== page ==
Figure 8 shows data for 2,2,2-Trifluoroethanol (TFE), which shows very strong absorption at ~9.2 μm. (TFE is used as a solvent in organic chemistry and industrially trifluoroethanol is employed as a solvent for nylon as well as in applications of the pharmaceutical field.) Towards the shorter wavelength side, starting at ~8.9 μm, another strong absorption band starts, however, power output from the AOM tuned QCL is dropping steeply below ~8.8 μm, making quantitative assessment at shorter wavelengths difficult. Nonetheless, the expected main feature of liquid 2,2,2-Trifluroethanol at ~9.2 μm  is well reproduced in a single scan of 500 μs.
In conclusion, we have demonstrated the capability of AOM tuned QCL system for fast spectral absorption data collection for a broad variety of highly absorbing liquids. We have experimentally verified that the spectral scan can be speeded up for a scan time of 100 μs, without any loss of spectral resolution for faster studies. For studies of ethanol, we have shown data for dilution of ethanol with water. These measurements can be refined for use as a standard way for rapidly measuring proof of commercial liquors. The refinements will include using a reference detector (in addition to the currently used detector that measures the transmitted intensity) to simultaneously measure the incident power and the transmitted power and broader range of tuning from the AOM tuned QCL system. Finally, the speed with which data can be collected makes the AOM tuned QCL system ideal for real time process monitoring in chemical, biological and food and wine industry.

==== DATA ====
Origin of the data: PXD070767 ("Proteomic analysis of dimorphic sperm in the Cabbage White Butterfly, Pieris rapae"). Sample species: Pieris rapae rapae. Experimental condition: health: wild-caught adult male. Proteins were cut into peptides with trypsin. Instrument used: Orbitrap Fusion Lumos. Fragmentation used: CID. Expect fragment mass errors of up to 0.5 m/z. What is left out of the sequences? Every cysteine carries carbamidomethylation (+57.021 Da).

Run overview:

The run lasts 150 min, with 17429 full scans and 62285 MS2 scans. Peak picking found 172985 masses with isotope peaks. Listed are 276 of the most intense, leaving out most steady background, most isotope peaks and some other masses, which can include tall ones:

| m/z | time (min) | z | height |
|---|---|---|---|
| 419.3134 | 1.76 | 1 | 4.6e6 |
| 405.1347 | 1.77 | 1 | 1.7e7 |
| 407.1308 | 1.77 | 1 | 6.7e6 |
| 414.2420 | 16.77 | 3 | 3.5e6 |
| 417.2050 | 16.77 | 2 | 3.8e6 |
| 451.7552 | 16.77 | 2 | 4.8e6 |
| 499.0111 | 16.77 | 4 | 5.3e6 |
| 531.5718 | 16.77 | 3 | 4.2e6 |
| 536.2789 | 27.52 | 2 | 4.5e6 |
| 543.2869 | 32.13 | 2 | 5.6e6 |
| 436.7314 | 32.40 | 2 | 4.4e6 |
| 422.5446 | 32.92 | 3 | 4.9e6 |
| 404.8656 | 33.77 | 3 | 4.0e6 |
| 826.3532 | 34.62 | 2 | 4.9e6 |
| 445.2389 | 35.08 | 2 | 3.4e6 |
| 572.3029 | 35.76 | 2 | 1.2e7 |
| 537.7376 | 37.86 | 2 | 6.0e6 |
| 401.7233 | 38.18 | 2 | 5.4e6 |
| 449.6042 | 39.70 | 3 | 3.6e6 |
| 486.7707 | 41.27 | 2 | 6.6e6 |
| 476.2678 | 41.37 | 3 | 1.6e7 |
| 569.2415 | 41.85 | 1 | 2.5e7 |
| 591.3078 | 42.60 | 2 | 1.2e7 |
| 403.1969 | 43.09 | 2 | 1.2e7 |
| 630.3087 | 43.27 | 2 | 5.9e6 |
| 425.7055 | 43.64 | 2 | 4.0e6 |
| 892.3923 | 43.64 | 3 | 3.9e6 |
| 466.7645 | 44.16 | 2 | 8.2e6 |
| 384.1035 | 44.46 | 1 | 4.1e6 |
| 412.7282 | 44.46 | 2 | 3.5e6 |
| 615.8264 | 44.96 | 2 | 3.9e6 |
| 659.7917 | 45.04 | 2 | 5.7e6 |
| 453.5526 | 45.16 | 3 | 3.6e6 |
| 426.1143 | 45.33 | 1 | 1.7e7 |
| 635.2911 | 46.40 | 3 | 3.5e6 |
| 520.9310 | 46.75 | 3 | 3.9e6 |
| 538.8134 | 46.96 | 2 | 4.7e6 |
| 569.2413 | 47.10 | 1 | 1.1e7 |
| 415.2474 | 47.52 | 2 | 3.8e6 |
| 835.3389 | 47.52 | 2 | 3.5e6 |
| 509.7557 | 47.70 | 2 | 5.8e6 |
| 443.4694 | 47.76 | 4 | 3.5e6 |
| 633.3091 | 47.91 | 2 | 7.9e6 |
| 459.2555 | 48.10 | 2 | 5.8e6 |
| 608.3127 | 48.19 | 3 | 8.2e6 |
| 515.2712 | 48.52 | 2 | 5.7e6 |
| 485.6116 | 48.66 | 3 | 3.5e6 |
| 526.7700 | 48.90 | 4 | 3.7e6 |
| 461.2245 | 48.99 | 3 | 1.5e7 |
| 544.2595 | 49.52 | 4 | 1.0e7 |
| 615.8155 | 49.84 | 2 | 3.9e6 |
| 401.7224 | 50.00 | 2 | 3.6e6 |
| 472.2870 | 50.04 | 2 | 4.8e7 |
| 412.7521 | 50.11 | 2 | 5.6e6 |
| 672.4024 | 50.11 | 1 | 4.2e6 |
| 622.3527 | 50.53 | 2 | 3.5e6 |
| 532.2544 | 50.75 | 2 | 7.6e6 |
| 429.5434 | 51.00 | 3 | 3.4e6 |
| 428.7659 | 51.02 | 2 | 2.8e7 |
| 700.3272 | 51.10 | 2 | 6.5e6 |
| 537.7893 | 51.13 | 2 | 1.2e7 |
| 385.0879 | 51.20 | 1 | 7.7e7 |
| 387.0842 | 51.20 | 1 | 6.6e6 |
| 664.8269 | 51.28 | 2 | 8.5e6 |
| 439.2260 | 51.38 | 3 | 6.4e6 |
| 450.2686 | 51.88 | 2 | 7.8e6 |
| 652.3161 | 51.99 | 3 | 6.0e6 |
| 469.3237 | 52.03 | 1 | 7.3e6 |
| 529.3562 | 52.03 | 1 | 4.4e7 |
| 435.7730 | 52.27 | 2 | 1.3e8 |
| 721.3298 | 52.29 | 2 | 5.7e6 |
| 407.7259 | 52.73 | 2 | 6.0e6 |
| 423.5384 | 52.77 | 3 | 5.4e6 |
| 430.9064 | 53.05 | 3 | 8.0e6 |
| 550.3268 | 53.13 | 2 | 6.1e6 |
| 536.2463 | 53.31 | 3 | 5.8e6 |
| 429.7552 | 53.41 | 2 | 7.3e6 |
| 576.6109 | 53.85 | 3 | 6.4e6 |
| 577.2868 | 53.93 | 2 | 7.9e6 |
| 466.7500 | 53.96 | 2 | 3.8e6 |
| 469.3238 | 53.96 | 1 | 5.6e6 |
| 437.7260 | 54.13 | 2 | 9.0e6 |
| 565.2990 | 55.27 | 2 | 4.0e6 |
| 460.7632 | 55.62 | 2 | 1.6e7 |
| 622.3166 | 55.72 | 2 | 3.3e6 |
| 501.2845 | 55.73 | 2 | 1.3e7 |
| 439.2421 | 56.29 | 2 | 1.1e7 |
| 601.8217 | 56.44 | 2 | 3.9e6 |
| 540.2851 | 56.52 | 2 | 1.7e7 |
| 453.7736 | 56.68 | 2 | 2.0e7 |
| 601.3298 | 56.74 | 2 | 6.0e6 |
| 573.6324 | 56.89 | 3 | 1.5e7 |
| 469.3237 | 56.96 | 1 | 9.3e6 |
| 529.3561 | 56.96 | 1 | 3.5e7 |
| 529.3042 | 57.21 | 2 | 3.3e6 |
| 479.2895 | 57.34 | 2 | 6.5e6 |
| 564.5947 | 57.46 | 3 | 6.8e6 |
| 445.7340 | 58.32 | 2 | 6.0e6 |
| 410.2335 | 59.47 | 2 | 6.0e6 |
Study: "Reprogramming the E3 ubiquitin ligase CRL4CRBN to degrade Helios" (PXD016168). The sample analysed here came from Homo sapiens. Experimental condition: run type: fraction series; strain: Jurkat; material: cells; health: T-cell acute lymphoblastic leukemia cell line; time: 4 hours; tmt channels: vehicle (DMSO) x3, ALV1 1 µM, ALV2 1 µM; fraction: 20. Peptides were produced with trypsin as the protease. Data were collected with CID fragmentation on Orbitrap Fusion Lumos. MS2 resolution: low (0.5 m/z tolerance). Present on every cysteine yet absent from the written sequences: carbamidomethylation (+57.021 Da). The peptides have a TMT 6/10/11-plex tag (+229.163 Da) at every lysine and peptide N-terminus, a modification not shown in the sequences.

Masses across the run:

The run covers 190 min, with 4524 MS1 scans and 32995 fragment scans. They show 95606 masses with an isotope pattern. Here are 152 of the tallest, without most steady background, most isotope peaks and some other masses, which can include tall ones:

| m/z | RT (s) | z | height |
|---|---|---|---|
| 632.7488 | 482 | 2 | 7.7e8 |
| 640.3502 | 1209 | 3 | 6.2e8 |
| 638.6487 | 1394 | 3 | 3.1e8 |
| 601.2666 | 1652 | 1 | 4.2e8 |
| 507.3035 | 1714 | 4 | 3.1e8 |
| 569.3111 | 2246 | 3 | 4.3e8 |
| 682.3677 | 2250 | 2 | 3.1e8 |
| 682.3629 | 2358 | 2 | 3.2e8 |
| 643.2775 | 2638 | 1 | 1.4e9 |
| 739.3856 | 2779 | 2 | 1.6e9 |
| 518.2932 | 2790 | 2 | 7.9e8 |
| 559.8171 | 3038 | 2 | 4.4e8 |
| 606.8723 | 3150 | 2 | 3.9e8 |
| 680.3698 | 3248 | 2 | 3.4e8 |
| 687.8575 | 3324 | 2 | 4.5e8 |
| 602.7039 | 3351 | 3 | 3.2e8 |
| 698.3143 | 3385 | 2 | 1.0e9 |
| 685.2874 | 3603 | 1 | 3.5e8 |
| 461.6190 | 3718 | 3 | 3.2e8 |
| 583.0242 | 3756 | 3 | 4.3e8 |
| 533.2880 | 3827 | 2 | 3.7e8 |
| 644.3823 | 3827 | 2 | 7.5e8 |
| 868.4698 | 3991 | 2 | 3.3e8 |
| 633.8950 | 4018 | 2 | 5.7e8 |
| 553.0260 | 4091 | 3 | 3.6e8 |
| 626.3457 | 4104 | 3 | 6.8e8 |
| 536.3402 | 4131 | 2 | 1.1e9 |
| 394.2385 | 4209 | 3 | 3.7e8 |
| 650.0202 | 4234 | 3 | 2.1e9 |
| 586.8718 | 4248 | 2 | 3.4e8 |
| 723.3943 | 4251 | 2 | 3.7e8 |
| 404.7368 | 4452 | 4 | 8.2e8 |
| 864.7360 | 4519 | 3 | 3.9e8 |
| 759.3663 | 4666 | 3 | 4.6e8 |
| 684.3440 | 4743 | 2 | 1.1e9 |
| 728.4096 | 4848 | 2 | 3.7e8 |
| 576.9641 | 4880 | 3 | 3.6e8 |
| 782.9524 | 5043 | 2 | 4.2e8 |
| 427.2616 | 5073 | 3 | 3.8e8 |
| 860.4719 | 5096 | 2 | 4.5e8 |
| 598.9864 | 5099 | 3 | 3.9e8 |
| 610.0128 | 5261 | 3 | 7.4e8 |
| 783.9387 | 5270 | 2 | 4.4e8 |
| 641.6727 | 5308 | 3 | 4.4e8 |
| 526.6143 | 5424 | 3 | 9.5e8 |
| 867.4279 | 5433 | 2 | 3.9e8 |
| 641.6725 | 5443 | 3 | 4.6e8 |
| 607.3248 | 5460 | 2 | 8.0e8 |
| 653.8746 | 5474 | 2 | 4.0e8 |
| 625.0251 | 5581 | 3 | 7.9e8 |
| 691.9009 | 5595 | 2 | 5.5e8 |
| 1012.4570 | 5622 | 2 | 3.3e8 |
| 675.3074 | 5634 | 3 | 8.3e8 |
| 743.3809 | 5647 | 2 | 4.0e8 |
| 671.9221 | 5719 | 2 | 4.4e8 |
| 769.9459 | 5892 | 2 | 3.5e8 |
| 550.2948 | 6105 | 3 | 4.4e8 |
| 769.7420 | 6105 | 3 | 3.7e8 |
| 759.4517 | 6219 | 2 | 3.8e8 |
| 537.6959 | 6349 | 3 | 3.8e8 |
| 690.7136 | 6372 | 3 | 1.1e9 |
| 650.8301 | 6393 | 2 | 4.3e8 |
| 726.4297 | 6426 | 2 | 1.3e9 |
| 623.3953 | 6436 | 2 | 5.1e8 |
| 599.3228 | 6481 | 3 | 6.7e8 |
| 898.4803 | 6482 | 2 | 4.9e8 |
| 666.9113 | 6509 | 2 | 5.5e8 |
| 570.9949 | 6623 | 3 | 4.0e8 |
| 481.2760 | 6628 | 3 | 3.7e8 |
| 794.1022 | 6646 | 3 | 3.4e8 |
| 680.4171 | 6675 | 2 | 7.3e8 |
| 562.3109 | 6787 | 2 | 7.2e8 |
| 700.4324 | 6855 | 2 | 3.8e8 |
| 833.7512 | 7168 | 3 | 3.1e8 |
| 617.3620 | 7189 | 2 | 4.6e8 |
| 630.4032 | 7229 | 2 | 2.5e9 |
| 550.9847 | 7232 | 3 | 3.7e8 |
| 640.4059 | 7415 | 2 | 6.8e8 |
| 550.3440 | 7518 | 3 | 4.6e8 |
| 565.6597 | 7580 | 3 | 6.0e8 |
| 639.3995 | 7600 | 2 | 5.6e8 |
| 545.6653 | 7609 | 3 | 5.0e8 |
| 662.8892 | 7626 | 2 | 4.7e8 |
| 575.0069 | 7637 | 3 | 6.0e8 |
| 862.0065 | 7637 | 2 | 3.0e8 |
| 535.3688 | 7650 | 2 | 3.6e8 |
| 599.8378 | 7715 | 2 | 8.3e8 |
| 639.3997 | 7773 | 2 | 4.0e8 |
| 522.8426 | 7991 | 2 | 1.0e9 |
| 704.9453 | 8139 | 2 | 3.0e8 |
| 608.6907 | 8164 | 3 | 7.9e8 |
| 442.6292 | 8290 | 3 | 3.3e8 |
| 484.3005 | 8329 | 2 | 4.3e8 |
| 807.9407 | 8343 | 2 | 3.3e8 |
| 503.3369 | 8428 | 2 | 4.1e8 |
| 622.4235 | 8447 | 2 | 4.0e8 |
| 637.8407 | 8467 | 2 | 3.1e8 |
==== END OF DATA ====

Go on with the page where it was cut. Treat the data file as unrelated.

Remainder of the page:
U.S. Army Contract (W911SR-17-C-0003).
Work on the AOM tuned QCL reported in this paper was supported in part by U.S. Army.
References and links